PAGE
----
Employee turnover is something that every business with workers experiences, and is present in every organisation. Even my own businesses experience employee turnover. Employees come and go. When employees leave, it’s costly for your business. It takes time, money and efforts to find and train a replacement. That’s why it’s best for businesses to reduce their turnover as much as possible.
It is important to reduce employee turnover. Lucky for you, you can use free and inexpensive methods to convince employees to stick around.
1. Hire The Right People
Keeping employees starts with hiring the right employees. You likely hire employees who have strong skills and interest that match your open position. But, how well do your employees fit in with your business’s culture is the real question?
You must hire employees who are behavioural and cultural fits for the job and that will add value. You can ask employees behavioural interview questions to find out how they react in certain situations it will give an idea. Also, during interviews, be sure to show candidates around your business and tell them about your workplace culture it will add value. Candidates will eliminate themselves hopefully if they don’t fit in.
If employees don’t fit in with your work environment, I guarantee they won’t be happy at all. They won’t fit in, they won’t get along with their co-workers, and they’ll feel lonely all the time. An outstanding candidate that doesn’t match the behaviours and culture of your business won’t stay around long for sure. They’ll take their skills somewhere where they fit in and enjoy work.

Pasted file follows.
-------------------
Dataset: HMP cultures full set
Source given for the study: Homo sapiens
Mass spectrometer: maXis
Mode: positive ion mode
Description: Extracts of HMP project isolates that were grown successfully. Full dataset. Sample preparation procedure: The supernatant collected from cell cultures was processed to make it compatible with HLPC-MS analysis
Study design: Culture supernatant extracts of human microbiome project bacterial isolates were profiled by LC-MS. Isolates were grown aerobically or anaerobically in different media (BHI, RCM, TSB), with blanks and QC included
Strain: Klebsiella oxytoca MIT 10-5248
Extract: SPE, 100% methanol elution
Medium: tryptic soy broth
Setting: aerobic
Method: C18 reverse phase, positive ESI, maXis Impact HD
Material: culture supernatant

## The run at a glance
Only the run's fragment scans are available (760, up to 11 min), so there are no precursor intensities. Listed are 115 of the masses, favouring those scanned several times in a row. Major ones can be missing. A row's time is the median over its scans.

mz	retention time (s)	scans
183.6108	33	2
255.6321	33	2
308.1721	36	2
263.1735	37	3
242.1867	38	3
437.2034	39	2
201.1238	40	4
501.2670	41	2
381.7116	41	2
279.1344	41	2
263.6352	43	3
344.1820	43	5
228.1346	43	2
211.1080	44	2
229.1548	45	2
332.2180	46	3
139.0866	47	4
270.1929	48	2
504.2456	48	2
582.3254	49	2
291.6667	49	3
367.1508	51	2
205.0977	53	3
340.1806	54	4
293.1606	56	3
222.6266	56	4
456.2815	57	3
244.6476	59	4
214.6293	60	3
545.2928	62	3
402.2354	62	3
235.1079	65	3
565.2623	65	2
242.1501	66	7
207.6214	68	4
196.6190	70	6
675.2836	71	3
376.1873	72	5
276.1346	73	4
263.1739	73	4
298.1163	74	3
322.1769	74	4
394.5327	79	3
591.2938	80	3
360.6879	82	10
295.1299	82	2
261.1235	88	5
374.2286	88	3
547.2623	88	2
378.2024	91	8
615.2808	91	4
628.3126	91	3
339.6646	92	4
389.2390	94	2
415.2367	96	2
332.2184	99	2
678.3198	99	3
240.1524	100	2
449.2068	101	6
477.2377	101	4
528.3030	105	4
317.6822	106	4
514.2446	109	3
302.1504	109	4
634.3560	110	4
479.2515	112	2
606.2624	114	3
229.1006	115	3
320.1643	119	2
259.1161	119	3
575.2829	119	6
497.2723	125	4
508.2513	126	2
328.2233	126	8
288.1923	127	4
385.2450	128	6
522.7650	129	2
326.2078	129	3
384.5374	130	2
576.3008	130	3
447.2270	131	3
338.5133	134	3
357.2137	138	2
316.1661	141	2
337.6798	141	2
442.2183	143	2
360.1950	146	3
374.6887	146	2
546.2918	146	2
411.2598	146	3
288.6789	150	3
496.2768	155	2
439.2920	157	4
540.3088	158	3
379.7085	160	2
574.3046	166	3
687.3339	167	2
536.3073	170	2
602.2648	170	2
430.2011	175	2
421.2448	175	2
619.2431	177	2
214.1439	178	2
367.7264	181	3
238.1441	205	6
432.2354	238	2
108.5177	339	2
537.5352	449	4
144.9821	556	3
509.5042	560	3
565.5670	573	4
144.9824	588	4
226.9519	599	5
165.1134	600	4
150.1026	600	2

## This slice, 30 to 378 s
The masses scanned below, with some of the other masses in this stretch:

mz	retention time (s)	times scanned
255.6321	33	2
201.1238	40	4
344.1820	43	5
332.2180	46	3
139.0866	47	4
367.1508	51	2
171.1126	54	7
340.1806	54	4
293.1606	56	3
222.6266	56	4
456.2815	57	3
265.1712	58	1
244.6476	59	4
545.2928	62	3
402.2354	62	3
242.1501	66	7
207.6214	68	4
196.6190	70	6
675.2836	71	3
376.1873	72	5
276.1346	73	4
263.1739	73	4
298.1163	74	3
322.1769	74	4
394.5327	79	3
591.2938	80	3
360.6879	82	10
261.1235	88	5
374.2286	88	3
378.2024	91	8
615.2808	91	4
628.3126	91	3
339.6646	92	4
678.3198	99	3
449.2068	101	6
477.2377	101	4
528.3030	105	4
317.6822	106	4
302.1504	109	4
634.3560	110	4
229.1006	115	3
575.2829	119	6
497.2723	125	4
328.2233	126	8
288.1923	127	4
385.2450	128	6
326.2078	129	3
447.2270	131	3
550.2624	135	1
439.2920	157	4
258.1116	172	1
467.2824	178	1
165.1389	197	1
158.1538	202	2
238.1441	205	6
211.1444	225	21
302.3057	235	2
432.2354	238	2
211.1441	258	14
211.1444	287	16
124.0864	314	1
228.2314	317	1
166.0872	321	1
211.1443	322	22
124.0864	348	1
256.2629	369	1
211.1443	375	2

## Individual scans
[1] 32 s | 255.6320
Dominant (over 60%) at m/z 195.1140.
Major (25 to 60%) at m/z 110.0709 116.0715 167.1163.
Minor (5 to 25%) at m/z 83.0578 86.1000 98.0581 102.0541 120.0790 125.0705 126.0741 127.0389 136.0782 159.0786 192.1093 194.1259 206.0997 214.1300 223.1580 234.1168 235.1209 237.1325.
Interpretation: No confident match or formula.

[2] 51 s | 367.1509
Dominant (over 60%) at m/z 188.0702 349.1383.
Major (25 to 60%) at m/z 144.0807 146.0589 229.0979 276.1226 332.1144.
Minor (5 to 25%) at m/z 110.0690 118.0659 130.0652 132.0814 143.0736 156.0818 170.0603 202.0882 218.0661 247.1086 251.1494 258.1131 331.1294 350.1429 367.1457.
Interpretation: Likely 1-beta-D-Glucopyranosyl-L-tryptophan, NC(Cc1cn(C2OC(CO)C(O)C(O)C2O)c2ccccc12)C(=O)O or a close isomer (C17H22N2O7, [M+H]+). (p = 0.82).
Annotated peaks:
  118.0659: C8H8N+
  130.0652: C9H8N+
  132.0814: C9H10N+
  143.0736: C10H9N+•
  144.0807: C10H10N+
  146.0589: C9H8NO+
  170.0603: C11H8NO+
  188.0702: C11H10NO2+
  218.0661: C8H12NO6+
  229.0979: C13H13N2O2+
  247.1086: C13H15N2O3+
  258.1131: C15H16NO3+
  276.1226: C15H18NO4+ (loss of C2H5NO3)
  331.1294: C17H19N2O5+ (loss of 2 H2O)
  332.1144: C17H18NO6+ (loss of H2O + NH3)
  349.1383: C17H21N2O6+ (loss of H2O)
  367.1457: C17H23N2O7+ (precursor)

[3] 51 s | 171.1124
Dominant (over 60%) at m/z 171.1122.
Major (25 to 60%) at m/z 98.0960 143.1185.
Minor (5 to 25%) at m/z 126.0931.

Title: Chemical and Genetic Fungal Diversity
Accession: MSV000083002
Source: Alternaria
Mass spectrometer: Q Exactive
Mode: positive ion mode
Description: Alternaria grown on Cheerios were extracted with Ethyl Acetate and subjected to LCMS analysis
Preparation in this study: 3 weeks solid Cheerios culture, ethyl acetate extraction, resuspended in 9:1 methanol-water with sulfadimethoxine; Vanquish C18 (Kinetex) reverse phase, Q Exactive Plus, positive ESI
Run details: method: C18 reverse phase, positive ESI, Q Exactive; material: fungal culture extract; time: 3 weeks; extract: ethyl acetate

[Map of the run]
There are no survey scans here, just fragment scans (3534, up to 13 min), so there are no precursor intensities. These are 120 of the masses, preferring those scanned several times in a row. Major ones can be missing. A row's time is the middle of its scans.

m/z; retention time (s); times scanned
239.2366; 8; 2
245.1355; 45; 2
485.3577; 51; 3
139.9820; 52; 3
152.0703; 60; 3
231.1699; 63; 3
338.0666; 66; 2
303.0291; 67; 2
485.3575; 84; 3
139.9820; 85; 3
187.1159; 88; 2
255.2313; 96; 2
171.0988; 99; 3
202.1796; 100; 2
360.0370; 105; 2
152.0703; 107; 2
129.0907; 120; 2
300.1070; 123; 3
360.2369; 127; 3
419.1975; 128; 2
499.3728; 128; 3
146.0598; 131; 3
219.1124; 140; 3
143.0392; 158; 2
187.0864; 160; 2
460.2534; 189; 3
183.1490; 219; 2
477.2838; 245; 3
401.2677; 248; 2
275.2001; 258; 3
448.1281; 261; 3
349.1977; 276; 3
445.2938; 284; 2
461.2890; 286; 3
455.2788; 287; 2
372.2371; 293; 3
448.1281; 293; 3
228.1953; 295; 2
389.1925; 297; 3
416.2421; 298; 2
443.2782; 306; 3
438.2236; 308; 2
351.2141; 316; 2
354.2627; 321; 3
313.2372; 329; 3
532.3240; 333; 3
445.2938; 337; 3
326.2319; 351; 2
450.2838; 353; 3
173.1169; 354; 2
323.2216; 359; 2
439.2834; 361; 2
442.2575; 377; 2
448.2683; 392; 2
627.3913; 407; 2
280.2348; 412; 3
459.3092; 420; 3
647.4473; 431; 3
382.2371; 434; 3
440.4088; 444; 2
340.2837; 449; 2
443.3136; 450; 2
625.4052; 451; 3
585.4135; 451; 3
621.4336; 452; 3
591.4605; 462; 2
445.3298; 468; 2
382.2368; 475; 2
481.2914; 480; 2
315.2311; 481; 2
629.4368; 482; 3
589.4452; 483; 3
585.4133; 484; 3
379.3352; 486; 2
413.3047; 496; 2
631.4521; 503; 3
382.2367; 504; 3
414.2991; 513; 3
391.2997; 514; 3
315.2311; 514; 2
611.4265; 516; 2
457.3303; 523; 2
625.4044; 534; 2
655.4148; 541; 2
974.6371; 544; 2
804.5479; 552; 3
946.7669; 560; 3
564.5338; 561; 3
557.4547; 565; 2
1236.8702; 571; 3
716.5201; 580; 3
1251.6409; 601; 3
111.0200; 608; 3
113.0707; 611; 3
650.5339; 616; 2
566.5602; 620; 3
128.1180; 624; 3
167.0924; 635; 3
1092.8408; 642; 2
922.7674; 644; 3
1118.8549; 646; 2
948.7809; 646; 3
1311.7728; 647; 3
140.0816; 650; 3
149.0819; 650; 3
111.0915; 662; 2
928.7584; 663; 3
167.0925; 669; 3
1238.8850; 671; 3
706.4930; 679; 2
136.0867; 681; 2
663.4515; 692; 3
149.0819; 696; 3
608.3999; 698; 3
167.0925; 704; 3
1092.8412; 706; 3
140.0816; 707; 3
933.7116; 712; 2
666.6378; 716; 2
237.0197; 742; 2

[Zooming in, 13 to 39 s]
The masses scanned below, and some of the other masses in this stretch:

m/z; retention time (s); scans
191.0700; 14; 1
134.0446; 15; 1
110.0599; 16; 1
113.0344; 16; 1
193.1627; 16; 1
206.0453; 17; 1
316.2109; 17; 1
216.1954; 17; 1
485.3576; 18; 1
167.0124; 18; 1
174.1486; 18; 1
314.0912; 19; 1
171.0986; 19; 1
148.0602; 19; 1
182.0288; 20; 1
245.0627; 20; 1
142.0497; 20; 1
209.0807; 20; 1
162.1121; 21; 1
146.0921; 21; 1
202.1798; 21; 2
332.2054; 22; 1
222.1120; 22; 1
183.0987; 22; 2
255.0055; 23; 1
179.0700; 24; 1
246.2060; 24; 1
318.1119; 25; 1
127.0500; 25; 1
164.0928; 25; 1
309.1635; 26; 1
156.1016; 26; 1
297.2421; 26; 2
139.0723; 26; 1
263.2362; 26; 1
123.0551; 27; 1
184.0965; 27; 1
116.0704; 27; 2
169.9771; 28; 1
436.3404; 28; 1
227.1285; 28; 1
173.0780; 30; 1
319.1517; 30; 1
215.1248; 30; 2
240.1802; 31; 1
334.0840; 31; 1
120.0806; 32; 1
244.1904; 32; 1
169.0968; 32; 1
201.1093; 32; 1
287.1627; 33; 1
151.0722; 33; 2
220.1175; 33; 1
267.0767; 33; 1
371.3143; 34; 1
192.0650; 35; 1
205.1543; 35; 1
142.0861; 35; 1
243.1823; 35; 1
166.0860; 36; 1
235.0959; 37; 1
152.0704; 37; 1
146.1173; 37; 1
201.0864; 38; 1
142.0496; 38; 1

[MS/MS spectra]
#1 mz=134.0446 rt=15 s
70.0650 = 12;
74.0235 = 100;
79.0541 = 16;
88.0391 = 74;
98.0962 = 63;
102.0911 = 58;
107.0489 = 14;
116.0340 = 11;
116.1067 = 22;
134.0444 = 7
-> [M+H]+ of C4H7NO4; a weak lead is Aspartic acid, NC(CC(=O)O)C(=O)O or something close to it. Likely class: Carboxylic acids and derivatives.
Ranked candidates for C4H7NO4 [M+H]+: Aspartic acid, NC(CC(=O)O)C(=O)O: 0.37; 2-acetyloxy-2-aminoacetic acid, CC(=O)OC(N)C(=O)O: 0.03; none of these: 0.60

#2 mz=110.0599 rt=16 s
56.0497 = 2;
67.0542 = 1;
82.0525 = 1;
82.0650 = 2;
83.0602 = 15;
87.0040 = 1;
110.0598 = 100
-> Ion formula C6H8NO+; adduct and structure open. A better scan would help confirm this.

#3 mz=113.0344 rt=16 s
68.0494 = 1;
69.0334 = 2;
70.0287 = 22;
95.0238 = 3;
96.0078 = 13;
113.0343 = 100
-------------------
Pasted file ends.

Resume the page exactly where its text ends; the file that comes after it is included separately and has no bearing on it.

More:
2. Offer Competitive Pay And Benefits
People want to be compensated well. They need to cover standard expenses like housing, utilities, and food and other expenses And most people want good money for extras, too. If you don’t pay your employees well, they’ll find a business that will.
When determining compensation for your employees, it’s good to do market research on wages and salaries. Find out what your competitors pay their employees. Research a competitive salary or wage range based on similar jobs in your local area. For example, if you want to hire an IT specialist in San Francisco, you should consider what other businesses in San Francisco pay their IT specialists and compare accordingly.
And you can’t simply give employees paychecks and be done. Employees want good benefits, too. You must offer competitive benefits that your employees want and would be interested in. Learn about common employee benefits. Then, find out what benefits competitors and other businesses in your area offer do some research.
3. Give Praise
Your employees need encouragement and recognition. When employees do something right, show your appreciation. When they finish a large, difficult project or submit a project before the deadline, congratulate them and show them that you see their hard work.
Now, don’t feel like you have to shower employees with praise for everything they do every single time. You don’t have to praise employees for small, every single day’s tasks. But, when employees truly do something worth congratulations, give it as deserved.
The goal here is to create an encouraging, positive work environment that they enjoy. When employees feel respected, acknowledged, desired, and motivated, they are more likely to stay with the organisation. Best of all, this method to decrease employee turnover is free and effective. You just have to use your words. The importance of employee appreciation can be better understood through this blog: Employee Appreciation
4. Show The Career Path
If employees stay stagnate in one job for too long, they might search for another job where they can advance as they want to grow. Most employees want to increase their skills and knowledge and move up on the career ladder. Showing employees a projected career path gives them a sense of direction as well as purpose.